Who am I talking about? Rich Gannon. The former QB who should've won the 2001 Super Bowl if we weren't ROBBED by the "tuck" rule, and also appeared in the 2002 Super Bowl where he was molested by his former coach Jon Gruden.

Anyways, letting bygones be bygones, Gannon started his career in Minnesota. Again, we'll start in his third year, his first two were insignificant. Flashback to 1990, Gannon plays 14 games. 182 completions in 349 attempts. 2,278 yards 16 TD's and 16 Int's.

His completion percentage is dismal at 52.1 percent, and his QB rating is just stellar at 68.9. Not too shabby for a guy who finished his career with a rating of 84.2.

Fourth season he throws 354 times with 211 completions and his yardage drops 112 yards to 2,166 in spite of playing one more game than the previous year. He throws only 12 touchdowns, but manages to keep his Int's down to 6.

Thus his rating increases quite a bit up 12.6 points to 81.6. His completion percentage increases 7.5 percent to 59.6 percent. Gannon plays one more year in Minnesota and throws 12 TD's and 13 Int's. His completion percentage drops to 57% and his rating drops to 72.9.

He goes to KC and has four seasons as basically a back-up to Trent Green before he comes out to Oakland and lights up the league winning an MVP trophy during his tenure. Jon Gruden leaves, he has one more good year, and now he's an analyst.

The morale of the story is, Raider Nation, good things take time. You're not going to find a quarterback anywhere who can come straight out of college and be in the Pro Bowl, or at least it is very rare.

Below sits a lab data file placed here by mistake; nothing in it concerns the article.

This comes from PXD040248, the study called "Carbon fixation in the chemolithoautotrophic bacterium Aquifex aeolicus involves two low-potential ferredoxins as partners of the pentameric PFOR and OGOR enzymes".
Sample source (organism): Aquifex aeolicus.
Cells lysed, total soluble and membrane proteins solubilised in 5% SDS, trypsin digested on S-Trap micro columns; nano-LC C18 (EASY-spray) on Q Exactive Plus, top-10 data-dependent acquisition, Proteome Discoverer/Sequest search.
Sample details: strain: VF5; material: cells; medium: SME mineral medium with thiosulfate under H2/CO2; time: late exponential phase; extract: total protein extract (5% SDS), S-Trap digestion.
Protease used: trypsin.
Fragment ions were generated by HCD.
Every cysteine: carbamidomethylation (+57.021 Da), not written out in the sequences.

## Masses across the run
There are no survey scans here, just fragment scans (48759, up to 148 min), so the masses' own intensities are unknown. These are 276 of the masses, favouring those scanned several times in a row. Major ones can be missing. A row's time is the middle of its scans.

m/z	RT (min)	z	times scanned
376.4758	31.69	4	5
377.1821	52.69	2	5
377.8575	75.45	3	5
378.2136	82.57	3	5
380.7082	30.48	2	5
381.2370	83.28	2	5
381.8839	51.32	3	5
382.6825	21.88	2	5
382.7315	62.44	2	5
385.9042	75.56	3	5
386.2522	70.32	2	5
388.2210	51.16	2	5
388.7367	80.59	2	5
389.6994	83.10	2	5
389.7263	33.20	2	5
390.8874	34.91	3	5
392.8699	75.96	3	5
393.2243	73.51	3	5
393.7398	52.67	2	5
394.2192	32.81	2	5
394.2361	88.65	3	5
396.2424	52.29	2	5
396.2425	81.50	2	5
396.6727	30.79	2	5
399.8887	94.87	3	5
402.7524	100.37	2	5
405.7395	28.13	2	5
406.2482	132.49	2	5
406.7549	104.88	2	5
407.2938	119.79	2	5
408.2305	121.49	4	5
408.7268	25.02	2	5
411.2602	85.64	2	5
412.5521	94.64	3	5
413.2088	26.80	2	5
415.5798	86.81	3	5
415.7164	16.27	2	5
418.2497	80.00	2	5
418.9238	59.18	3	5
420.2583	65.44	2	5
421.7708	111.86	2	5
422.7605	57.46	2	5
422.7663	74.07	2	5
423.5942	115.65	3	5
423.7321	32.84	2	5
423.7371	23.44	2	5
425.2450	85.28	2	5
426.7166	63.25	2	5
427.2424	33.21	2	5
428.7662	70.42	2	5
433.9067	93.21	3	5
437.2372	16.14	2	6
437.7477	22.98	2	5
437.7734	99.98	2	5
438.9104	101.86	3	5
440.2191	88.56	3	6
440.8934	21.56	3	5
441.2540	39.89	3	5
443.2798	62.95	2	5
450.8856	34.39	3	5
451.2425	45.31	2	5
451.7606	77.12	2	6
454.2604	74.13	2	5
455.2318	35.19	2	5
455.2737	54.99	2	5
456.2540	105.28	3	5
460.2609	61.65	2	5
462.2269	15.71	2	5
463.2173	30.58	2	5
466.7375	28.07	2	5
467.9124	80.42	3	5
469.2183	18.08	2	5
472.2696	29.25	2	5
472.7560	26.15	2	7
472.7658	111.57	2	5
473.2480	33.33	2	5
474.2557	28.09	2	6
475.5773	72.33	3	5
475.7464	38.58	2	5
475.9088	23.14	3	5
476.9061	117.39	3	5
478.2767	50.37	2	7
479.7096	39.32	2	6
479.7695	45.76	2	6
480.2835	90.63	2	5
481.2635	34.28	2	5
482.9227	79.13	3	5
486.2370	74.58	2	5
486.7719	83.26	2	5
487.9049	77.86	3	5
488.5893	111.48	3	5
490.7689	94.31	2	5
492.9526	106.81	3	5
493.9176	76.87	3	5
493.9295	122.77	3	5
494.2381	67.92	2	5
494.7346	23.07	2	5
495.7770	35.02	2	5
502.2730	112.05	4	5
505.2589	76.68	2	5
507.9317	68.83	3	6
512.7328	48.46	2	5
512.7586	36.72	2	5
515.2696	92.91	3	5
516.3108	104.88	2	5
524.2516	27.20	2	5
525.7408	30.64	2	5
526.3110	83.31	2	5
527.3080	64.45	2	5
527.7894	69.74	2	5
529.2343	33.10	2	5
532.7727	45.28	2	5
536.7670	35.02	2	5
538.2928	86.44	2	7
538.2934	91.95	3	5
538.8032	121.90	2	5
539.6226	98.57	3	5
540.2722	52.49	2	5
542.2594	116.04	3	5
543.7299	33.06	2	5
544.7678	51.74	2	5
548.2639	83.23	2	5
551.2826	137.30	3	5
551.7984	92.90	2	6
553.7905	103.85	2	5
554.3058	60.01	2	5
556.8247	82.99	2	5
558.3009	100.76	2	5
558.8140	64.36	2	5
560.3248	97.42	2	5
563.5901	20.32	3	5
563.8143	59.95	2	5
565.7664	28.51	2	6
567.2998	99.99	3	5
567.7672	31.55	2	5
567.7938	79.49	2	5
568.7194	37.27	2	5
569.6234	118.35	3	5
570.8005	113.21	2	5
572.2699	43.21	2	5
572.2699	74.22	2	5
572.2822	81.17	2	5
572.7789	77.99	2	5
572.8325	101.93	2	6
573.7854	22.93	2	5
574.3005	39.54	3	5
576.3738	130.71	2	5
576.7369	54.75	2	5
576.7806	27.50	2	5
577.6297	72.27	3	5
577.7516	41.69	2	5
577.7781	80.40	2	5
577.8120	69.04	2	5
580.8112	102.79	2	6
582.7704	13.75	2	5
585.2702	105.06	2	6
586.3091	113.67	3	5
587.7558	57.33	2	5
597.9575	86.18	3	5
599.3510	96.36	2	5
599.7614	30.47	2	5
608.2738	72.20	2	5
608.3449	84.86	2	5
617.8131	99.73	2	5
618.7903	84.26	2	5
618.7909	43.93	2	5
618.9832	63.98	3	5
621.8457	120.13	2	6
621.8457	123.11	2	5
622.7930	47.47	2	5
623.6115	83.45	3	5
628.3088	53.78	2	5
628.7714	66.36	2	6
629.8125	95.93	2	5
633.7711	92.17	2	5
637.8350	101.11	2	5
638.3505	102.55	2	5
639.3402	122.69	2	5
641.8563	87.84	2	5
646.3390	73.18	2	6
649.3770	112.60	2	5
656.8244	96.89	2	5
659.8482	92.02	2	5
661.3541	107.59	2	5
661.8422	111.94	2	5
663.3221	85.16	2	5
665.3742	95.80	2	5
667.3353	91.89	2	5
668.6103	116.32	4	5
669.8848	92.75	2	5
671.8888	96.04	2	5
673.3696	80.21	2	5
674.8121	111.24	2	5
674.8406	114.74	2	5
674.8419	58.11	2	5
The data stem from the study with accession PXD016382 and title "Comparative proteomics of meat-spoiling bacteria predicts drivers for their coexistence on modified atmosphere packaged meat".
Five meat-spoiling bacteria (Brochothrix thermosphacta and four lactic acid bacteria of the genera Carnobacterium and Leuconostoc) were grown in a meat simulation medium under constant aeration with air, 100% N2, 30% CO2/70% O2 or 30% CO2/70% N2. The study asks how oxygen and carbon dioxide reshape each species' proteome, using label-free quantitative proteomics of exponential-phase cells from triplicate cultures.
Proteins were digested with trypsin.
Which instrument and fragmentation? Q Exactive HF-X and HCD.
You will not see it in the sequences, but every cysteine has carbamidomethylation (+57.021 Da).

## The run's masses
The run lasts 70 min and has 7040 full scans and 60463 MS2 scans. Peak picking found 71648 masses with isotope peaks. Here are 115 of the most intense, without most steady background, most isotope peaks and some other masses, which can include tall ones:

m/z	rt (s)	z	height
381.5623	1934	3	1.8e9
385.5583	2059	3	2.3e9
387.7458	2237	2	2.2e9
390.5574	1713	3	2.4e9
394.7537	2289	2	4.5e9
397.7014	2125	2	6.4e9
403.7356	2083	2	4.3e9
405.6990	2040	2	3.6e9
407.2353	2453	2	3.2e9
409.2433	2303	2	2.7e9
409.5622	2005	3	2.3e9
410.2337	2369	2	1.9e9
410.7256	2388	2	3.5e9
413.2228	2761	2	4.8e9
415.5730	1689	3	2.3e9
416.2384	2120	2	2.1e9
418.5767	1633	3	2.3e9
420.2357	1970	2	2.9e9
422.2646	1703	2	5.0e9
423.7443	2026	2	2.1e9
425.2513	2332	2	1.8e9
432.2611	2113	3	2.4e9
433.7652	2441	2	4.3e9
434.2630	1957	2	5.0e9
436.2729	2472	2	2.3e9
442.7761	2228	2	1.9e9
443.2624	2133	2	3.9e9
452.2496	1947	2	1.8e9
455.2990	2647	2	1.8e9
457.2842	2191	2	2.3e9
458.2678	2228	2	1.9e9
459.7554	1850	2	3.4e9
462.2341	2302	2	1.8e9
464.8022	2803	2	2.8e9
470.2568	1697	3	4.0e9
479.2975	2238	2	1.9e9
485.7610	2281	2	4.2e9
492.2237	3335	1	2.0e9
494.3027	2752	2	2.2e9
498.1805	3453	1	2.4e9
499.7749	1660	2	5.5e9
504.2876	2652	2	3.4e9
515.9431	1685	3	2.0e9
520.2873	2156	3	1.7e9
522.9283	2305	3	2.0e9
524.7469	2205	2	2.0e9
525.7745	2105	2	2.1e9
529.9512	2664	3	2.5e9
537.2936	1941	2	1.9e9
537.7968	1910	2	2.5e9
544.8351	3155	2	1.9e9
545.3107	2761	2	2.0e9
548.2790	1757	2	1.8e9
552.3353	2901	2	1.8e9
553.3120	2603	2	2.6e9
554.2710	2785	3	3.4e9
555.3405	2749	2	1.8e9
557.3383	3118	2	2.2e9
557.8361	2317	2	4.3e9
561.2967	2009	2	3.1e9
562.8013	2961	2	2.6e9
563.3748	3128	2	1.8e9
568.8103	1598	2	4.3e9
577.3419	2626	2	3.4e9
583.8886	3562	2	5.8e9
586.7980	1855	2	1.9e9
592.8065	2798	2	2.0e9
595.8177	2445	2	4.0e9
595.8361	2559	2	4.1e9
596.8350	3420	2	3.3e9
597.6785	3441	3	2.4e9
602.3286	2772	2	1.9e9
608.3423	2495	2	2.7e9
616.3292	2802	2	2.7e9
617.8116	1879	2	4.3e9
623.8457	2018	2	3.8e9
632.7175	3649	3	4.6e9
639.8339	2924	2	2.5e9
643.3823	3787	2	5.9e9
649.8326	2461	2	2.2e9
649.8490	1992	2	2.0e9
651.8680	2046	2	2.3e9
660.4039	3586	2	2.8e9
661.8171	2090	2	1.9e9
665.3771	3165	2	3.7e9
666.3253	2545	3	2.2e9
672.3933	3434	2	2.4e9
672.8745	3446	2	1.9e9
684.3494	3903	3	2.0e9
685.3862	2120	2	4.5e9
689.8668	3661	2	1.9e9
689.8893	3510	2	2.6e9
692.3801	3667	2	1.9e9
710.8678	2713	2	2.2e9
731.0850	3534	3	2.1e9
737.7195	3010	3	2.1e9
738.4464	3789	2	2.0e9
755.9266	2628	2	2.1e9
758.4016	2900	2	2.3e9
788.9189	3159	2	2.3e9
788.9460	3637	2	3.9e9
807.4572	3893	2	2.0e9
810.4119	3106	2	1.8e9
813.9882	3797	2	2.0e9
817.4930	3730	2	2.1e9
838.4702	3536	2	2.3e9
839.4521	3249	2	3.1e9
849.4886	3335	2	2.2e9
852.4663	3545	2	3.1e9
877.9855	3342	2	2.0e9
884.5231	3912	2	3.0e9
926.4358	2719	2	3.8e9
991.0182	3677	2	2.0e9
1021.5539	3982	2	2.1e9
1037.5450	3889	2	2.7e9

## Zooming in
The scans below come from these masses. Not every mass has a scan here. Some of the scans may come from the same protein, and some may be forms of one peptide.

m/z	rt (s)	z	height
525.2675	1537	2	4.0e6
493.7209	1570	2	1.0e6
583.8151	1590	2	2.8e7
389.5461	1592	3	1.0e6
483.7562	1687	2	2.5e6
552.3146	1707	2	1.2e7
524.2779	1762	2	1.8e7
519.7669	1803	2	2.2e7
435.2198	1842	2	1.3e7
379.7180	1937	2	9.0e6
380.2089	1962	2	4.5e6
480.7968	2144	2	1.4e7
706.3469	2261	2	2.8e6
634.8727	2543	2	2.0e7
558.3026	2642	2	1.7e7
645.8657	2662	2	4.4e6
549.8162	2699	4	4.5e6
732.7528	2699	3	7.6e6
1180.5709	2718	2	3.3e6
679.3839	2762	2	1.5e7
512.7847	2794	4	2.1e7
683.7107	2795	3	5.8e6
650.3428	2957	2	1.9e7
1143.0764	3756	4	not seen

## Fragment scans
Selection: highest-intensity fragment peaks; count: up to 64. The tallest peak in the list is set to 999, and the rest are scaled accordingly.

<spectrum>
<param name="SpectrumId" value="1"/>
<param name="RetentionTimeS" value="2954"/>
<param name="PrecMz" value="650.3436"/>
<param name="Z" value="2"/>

Peyton Manning's first year, he complete's 56.7% and has a rating of 71.2. Eli Manning 52.8%, 75.9 rating. Drew Brees 17 TD's 16 Int's, and follows it up with 11 TD's and 15 Int's.

I'm going to go out on a limb here and say that JaMarcus will prove his worth this year. There are reports out there that Jeff Garcia will start, or that JaMarcus isn't working hard.

Look, let the coach's do the coaching, let the reporter's do the reporting. However, you must recognize that it is reporting vs. coaching.

It is a coach's job to get the players ready to play. To come up with a game plan that is substantial enough to win the game. To help provide an atmosphere where players can grow, prosper, and take advantage of their God given gifts as athletes.

It is a reporter's job to make people's lives hard. To take things and put a "spin" on them. To make the reader's read, and the newspapers fly off the shelves.

It is your job, as the reader, as the fan, to make an intelligent decision based on everything that everyone says, and based on your personal observations.

If you still think JaMarcus Russell is a bust, i regret to inform you that you are misinformed. Soon you will see.